Before every show, a number of articles appear about what someone or other expects to see at the show, what the big buzz might be and why it will be important. The interesting thing to me is that none of us ever go back to these articles and update them after the show is over. If we did, we probably would have to admit our crystal balls were not working as well as we expected.
CTIA Wireless I.T. & Entertainment 2007 is no different. What will we see? My standard comment is that demos are demos. Seeing a great new 4G technology running over a single base station to a few handsets or notebook computers is not reality, and when the technology is deployed, if it ever is, there will major differences in the results we were shown in a booth and those we measure in the field with a normal amount of channel loading.
Software demos are similar. When I watch a demo of a new program or application, I watch the hands of the people giving the demo. How many keys did they have to push to get to where they could show us what their product does? How long did it take someone so experienced with the application or program to move about within it, and how long would it take in a real-world environment when it is only one of the applications we use and we haven't spent the time to become experts at it? (If I have to open a manual to learn how to use it, I won't.)
So what will I be looking for on the show floor this year? For one thing, I will be visiting as many of the smaller companies' booths as I can. The smaller companies, especially ones that have made the CTIA show their first show, are the ones I want to find out more about. What are their products and services? What is their target market? And what is their business model?
I am particularly interested in companies that share my belief that making the Internet wireless is NOT what we want, but that developing and defining the wireless Internet IS. This means I will be looking for companies providing access to information on the Internet without having to resort to a browser. Thankfully, a number of companies are working on embedding access to Internet information directly into applications so you don't have to open a browser and go to a Website to find specific information.
Also of interest to me this time around are femtocells-these are small cell sites that can be located in a home or business to provide coverage inside where there is none today. This is being accomplished several ways. The first is what T-Mobile is doing with its HotSpot @Home, using a GSM/Wi-Fi phone and existing broadband DSL or cable. Another way is to do what Sprint just announced, which is to provide an actual mini-cell that is placed in your home or office and, again, using existing DSL or cable, connected back to Sprint's network. This system can handle up to three simultaneous phones on one femtocell, although it appears as though Sprint is not supporting data services at the moment. T-Mobile's Wi-Fi connection supports both voice and data services. Perhaps the fact that you already have high-speed data in your home means you don't necessarily need to use a wireless network for data, but in some cases it would be nice to have.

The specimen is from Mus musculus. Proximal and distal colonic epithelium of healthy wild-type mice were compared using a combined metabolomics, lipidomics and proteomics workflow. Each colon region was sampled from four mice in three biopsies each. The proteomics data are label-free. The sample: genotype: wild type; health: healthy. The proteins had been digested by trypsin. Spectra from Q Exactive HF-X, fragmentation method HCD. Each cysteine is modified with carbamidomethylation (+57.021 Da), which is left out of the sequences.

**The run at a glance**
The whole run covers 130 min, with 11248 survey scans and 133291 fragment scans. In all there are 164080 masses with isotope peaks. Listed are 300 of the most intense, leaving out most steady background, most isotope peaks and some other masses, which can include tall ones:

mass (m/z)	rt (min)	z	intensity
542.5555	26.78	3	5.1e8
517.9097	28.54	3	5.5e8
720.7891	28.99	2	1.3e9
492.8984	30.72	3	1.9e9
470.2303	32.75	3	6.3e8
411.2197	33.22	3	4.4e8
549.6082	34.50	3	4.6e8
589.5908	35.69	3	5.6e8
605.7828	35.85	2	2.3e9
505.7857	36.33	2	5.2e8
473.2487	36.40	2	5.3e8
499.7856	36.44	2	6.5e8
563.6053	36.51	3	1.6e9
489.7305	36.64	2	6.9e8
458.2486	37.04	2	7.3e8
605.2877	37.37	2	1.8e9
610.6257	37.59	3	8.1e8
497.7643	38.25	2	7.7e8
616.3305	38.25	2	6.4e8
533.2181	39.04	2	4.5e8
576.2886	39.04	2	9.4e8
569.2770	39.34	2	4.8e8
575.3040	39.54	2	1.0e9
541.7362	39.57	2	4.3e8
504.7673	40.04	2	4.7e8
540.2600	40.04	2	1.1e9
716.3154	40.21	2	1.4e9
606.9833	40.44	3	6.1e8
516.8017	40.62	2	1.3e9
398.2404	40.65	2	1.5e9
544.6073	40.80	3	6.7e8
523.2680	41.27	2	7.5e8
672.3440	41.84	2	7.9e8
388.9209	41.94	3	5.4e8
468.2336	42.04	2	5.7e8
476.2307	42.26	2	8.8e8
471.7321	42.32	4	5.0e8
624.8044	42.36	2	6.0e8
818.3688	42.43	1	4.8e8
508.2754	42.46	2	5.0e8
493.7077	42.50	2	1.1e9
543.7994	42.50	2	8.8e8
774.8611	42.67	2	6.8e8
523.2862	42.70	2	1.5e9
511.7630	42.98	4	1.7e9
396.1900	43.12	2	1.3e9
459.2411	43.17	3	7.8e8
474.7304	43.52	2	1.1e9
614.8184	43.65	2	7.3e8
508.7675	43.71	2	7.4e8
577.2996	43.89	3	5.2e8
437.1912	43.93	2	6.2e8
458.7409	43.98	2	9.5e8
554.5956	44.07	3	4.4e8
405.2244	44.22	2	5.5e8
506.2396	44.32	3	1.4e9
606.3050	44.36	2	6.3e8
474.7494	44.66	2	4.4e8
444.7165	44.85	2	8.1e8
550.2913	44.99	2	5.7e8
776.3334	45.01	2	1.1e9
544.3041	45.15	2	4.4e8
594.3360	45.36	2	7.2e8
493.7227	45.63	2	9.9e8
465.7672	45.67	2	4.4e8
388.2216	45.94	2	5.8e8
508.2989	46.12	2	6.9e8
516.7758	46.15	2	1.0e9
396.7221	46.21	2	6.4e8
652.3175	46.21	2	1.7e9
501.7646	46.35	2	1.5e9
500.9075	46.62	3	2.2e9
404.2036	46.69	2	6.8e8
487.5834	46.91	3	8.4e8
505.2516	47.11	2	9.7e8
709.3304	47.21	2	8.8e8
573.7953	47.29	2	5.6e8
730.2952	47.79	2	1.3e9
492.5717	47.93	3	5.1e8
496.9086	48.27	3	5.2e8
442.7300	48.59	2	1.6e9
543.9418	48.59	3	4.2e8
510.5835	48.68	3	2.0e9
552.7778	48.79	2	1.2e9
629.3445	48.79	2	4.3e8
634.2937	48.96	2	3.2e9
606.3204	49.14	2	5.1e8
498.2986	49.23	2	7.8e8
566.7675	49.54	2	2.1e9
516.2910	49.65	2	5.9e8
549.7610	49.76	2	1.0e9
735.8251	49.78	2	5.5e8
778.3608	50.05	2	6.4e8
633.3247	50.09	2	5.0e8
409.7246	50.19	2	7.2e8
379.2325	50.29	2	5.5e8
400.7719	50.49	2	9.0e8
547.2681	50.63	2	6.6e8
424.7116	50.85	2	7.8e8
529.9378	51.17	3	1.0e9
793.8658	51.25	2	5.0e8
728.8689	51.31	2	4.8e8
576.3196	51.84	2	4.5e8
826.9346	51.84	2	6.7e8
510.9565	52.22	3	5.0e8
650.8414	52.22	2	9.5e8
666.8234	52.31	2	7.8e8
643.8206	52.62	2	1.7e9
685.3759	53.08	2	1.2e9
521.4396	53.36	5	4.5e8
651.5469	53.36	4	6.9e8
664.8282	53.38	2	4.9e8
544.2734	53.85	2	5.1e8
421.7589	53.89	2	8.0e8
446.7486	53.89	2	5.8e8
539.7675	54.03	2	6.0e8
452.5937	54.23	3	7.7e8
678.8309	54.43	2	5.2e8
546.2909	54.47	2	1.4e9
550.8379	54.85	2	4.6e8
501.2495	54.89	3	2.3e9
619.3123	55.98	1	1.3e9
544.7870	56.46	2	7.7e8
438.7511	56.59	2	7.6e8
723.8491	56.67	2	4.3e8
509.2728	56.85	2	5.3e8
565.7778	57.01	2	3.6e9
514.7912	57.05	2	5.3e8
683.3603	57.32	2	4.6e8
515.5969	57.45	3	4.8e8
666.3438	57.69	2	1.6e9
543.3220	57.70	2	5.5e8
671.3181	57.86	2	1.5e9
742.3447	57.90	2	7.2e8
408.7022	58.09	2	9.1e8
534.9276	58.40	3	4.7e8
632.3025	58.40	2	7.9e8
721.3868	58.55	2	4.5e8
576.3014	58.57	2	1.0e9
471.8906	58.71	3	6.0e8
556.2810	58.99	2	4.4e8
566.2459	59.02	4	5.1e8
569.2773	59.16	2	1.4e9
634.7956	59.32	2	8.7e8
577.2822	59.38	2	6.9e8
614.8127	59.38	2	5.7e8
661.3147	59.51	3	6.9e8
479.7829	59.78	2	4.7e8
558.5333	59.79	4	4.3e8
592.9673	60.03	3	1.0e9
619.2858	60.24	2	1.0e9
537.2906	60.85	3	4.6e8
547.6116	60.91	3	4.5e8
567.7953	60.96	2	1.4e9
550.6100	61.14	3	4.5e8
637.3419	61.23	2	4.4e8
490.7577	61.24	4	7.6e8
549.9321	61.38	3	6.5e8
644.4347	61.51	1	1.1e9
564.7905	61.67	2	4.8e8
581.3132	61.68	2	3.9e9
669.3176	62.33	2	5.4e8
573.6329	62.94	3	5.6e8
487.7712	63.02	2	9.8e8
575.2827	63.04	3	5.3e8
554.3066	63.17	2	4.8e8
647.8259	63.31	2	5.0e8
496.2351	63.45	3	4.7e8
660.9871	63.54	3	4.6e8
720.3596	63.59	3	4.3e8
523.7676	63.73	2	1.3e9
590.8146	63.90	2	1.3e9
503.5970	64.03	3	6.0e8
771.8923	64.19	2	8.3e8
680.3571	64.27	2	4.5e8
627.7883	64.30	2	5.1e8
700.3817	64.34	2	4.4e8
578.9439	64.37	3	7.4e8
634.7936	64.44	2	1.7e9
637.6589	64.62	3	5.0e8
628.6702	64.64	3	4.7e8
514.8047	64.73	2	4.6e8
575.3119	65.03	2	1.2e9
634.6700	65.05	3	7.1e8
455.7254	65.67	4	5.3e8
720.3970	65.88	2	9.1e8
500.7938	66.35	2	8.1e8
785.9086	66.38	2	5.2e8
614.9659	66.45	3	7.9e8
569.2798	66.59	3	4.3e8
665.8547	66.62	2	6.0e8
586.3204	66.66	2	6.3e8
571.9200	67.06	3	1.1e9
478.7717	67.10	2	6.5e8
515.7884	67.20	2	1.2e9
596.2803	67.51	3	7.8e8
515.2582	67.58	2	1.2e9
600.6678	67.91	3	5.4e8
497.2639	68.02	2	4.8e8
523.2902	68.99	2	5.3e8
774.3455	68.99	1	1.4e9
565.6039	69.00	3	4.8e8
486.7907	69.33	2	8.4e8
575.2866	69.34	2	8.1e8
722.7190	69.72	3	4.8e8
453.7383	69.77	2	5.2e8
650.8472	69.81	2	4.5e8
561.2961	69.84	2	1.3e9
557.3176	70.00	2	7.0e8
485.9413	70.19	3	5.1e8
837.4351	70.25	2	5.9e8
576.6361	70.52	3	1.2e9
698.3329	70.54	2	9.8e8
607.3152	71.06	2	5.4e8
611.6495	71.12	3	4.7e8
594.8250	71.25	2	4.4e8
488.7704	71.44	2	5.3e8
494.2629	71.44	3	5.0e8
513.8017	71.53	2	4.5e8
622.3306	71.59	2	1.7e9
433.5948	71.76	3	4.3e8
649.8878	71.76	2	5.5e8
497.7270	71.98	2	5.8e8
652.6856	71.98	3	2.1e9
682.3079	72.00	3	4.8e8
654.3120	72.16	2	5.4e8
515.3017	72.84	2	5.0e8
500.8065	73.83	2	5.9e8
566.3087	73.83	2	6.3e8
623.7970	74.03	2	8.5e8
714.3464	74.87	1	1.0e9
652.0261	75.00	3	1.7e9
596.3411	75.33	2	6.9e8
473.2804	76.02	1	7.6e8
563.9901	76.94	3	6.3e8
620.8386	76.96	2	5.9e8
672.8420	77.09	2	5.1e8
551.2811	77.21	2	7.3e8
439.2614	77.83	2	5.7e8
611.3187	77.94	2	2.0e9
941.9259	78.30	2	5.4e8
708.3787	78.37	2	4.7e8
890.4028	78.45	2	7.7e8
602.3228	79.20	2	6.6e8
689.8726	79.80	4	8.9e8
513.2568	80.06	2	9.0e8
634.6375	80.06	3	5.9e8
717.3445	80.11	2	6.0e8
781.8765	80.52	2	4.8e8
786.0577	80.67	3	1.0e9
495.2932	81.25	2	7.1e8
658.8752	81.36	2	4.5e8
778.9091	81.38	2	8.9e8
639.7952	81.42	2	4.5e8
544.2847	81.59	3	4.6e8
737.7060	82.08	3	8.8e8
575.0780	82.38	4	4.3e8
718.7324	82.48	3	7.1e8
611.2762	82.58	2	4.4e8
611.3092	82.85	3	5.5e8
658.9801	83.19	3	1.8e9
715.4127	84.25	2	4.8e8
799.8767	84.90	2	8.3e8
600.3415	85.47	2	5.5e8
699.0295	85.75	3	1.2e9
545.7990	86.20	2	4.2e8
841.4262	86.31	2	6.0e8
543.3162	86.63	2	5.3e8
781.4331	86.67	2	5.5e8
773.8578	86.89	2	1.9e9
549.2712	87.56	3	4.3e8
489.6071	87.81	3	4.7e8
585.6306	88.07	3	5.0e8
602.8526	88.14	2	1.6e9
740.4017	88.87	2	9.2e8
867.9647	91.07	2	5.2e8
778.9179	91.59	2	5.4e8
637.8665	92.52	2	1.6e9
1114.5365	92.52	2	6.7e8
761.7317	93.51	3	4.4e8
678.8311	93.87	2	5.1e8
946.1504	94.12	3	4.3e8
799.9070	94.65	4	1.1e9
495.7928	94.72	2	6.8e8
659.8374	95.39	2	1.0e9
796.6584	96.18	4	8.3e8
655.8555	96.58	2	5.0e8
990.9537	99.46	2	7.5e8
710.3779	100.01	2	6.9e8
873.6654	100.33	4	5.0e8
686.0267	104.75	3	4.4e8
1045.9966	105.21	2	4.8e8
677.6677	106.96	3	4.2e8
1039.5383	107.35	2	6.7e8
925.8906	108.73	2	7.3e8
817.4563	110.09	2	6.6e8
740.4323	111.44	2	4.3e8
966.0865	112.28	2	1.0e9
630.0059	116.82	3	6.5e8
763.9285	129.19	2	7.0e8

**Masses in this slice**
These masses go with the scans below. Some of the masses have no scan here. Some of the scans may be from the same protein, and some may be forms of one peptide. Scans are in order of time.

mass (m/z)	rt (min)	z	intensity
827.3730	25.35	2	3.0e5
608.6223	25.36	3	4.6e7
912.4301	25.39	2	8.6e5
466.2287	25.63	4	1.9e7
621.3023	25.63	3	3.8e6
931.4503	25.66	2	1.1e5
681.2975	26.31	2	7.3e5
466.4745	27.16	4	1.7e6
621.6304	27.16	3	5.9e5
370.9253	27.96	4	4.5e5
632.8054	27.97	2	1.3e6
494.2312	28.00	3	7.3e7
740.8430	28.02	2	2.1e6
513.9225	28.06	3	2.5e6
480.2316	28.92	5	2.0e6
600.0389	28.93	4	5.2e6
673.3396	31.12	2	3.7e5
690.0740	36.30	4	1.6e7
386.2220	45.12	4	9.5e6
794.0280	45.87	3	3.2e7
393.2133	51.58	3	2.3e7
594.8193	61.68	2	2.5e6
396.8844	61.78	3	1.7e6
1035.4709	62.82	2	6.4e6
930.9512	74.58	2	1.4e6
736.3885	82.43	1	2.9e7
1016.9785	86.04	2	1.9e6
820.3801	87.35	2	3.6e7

This show has morphed over the years and now has a dual focus. On one hand, it maintains its original focus on the IT community. A few years ago, it was expanded to include wireless entertainment which is, of course, a big market segment. For the past few years, the entertainment side of the show has been the biggest draw as network operators try to convince consumers to embrace 3G networks and data services. However, I suspect that this year we will see more focus on IT and the enterprise. Network operators, having established a good foothold in the consumer side of the business, are re-directing some of their attention to the business world and how 3G data services can be applied there as well.
Regardless of what you are looking for--consumer or business, technology or applications, advertising or mobile TV--it will all be at Moscone Center starting October 23 (note that our Andrew Seybold University will be held the day before at the same location). CTIA has two diverse shows and the fall show, while smaller, will still be full of surprises.
Andrew Seybold is a respected analyst, consultant, commentator, author and active participant in industry trade organizations. His views have influenced strategies and shaped initiatives for telecom, mobile computing and wireless industry leaders worldwide. www.andrewseybold.com.